The Blagaj family fought unusually long against the Turks. In 1563, the regional general wrote that lord Franjo Blagaj guarded his castle "Turanj" on the Korana in person, and in 1572, a permanent guard was approved for his domain. In 1574, Franjo Blagaj and Nikola Frankopan complained to the general that the soldiers sent were pillaging, and so the general gave Blagaj and Bosiljevo castle the right to resist the soldiers. In 1576, Kapidži ban invaded the Korana with a force 2000 strong and carried off 170 people from around Blagaj-Turanj and Skrad in the winter, and both strongholds were destroyed in the battles. In 1582, the general planned for the rebuilding of Blagaj, but because of the attack of Hasan paša in 1584, the castle remained deserted.[2]

Stijepan Blagaj had already fled to Carniola in 1547, receiving the castle of Kočevje. The last owners of Blagaj, Franjo and Stjepan the younger, continued to resist, but they too had to flee to Kranj, from where they continued to fight on the Ottoman front. After the death of Franjo Slunjski, there was a push to make Franjo Blagajski the Ban of Croatia, led by the ban and Cardinal Juraj Drašković, and the Croatian nobility made him the chief of defense of the region south of the river Kupa in 1574, and he died in 1583. Stjepan Blagajski served as a captain in the army of Karlovac, but he died in a battle with the Turks by Zvečaj in 1598. Grgur Blagaj, son of Franjo, was also in the army, and died in 1590.[2]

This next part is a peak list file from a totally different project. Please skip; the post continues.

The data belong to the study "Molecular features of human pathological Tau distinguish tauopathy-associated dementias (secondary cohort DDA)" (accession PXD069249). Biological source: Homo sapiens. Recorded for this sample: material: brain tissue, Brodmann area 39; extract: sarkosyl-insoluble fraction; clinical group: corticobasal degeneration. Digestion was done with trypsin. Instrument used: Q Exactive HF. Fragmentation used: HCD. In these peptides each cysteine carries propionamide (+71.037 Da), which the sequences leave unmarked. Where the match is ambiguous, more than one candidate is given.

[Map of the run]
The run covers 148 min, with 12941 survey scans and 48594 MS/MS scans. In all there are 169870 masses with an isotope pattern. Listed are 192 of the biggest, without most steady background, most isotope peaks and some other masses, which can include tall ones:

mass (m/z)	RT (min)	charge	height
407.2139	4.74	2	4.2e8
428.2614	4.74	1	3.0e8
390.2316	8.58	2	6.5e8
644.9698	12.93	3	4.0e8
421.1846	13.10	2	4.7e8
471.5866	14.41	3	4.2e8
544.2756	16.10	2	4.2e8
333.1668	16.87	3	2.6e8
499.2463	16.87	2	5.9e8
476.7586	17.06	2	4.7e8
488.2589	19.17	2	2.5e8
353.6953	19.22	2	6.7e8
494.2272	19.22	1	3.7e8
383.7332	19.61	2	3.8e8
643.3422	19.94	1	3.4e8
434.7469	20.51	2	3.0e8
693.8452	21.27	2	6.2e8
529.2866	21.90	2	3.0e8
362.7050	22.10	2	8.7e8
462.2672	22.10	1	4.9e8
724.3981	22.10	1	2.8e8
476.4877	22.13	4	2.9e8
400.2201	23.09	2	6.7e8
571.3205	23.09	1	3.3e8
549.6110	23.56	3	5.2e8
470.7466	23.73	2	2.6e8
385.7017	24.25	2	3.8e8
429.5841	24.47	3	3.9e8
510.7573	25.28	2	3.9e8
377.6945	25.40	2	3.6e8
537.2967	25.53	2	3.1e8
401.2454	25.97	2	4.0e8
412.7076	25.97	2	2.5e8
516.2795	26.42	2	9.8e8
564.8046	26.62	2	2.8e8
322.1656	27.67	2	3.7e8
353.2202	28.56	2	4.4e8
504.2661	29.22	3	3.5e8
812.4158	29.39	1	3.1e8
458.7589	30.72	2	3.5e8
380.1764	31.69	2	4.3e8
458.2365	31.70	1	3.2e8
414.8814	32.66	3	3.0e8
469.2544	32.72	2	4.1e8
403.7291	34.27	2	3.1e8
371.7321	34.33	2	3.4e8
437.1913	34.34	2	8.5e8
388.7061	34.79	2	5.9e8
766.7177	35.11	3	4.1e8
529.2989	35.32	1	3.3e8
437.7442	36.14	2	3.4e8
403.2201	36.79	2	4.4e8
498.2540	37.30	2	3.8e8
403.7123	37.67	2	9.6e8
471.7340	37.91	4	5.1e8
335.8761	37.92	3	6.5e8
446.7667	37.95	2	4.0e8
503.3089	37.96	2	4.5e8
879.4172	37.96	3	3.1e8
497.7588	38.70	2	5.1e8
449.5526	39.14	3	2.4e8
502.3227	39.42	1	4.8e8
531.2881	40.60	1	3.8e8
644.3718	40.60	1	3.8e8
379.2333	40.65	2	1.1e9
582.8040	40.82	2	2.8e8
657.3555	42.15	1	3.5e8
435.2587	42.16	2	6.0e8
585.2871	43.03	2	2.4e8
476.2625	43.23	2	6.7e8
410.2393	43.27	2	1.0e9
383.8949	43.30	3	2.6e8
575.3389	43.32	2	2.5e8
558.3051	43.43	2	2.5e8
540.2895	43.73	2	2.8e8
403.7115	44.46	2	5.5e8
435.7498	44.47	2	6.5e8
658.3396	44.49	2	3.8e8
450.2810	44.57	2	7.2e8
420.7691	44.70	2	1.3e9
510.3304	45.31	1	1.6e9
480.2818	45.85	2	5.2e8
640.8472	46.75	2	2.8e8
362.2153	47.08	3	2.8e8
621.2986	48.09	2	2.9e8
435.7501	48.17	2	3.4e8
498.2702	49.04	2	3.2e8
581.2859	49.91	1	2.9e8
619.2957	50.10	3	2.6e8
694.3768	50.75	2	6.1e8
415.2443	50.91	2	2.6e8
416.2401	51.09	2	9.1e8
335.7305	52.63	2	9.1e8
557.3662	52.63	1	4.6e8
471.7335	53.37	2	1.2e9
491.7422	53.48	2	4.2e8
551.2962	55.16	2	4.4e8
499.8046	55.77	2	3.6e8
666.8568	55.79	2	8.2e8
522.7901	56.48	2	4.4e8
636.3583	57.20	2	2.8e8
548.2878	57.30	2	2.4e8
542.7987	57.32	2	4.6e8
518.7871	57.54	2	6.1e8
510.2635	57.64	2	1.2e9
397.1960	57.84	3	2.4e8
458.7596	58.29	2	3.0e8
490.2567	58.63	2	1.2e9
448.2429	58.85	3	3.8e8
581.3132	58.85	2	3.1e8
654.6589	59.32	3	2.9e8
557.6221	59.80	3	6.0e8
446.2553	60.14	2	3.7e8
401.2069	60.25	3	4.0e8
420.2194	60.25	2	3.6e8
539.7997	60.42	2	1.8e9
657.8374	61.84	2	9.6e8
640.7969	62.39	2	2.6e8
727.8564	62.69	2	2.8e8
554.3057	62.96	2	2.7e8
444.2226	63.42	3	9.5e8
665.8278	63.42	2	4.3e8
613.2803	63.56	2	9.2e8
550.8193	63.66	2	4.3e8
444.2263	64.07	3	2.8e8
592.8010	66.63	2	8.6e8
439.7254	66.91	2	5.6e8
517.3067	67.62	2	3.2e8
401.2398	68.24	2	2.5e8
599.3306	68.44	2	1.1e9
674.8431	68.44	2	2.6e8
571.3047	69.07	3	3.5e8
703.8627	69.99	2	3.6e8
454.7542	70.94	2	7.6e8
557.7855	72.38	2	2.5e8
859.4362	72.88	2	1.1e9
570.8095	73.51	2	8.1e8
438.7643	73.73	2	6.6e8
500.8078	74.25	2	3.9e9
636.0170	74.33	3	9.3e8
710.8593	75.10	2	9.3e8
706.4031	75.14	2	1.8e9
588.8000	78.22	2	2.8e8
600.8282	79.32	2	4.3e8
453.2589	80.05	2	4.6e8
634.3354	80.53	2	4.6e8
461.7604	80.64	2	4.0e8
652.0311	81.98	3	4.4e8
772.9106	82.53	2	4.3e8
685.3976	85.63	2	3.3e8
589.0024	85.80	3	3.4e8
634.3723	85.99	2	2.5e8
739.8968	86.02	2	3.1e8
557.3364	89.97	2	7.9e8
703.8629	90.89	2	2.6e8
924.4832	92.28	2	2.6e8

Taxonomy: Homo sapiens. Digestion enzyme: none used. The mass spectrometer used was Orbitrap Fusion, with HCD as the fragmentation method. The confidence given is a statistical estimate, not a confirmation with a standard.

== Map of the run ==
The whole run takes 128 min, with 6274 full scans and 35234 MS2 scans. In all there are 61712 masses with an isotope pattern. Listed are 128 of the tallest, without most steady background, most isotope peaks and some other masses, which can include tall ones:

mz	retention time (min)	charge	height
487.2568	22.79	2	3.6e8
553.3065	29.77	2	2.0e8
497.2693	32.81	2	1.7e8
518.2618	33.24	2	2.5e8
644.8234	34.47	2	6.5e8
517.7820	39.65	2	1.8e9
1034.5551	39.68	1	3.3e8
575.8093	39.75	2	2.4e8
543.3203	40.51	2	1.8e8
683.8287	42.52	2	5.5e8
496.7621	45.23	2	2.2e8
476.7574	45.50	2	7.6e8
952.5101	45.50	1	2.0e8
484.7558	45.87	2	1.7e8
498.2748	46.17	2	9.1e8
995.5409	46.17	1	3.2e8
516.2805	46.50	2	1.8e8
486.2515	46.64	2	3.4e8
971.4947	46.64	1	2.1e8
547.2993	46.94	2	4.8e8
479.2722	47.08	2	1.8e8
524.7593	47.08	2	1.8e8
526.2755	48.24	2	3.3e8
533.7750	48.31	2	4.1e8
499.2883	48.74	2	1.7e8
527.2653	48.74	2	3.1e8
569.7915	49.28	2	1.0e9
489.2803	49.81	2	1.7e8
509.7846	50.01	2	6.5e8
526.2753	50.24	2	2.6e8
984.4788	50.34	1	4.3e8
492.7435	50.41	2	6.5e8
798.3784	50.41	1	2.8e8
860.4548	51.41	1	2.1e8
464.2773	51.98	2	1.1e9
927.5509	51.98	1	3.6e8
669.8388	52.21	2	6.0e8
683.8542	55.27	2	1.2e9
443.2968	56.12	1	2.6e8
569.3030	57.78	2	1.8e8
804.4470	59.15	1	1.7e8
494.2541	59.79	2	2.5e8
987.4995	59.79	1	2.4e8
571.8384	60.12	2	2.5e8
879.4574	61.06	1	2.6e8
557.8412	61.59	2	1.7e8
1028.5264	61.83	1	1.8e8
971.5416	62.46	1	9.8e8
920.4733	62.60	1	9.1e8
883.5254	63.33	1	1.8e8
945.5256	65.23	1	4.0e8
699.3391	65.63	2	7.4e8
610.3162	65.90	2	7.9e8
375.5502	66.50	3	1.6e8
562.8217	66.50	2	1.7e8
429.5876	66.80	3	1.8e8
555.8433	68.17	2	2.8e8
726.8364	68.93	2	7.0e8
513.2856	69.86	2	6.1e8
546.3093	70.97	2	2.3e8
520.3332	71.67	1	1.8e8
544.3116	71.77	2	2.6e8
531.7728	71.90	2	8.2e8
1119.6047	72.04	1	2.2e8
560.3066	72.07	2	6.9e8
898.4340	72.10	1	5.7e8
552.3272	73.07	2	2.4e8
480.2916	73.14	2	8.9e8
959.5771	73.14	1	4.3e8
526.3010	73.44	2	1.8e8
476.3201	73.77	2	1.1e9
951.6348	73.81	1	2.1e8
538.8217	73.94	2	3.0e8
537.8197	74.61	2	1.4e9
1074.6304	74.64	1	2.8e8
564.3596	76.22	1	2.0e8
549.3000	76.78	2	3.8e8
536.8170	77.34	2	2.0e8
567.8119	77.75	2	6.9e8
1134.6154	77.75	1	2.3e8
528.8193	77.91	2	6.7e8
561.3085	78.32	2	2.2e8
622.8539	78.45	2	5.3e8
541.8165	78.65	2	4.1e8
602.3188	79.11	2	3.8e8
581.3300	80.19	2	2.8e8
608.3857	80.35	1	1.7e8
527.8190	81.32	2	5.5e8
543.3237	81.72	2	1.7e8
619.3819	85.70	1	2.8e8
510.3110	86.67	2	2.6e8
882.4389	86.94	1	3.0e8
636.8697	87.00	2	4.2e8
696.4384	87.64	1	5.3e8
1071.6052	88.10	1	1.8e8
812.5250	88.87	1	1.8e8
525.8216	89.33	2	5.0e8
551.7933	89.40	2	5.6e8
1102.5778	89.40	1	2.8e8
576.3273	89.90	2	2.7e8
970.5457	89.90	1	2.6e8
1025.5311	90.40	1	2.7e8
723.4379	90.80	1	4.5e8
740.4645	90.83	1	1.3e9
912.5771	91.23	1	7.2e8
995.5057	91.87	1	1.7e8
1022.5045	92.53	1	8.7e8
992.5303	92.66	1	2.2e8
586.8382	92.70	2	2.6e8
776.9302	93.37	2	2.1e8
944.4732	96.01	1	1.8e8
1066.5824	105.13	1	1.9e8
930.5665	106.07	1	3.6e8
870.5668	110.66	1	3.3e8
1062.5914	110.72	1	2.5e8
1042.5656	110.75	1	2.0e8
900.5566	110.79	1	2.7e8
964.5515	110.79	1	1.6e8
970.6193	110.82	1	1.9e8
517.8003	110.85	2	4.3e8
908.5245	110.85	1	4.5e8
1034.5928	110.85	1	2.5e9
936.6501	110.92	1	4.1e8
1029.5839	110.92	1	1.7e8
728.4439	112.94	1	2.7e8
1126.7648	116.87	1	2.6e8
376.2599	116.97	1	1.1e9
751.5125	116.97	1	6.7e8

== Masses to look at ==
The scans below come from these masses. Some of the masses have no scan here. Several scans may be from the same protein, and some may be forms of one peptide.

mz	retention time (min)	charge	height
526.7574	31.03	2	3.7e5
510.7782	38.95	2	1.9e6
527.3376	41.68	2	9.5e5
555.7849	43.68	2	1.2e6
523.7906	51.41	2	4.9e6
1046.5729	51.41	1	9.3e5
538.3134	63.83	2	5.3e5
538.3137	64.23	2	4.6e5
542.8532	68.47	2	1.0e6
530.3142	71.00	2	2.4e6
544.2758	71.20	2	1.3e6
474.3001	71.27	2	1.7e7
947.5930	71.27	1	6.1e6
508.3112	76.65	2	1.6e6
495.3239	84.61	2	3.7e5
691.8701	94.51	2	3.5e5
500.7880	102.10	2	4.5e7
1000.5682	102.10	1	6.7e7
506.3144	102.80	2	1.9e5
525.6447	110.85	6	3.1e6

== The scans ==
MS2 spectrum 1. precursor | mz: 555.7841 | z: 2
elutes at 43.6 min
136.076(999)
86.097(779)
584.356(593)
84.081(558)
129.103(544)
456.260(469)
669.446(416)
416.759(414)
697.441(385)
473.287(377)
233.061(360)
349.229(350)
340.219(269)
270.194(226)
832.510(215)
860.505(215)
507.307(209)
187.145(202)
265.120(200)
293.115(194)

The Blagajs had received permission to return to their possessions should they be recaptured, and when after the Treaty of Karlowitz in 1699 the castle was repaired for military purposes, Eberhard Blagaj came from Carniola to Croatia and cared for those possessions in the time of king Leopold of Austria. However, the house of Blagaj never fully returned from Carniola, even after selling their Kočevje estates in 1619 and buying Boštanj (Weissenstein) castle near Grosuplje (which they held until the end of the 19th century when the male line died out).

By the year 1700, the square tower in the centre of the castle was only half the height.[4] Soldiers were stationed in the ruins of Blagaj until 1865, but after that, it was left to fall apart.[2]

See also


  1. ^ "Home".
  2. ^ a b c d e f g h Lopašić, Radoslav (1895). Oko Kupe i Korane [Around the Kupa and the Korana] (in Croatian). Zagreb: Matica Hrvatska. pp. 51–58.
  3. ^ Lako, Udruga (18 June 2016). "Blagaj". Retrieved 18 August 2017.
  4. ^ "O Hrvatskom Blagaju". Weebly. 2017. Retrieved 18 August 2017. Za glavno branilište služila je četverouglasta kula koja se nalzila u sredini grada, ali je već 1700. godine bila do polovice razrušena.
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Blagaj Castle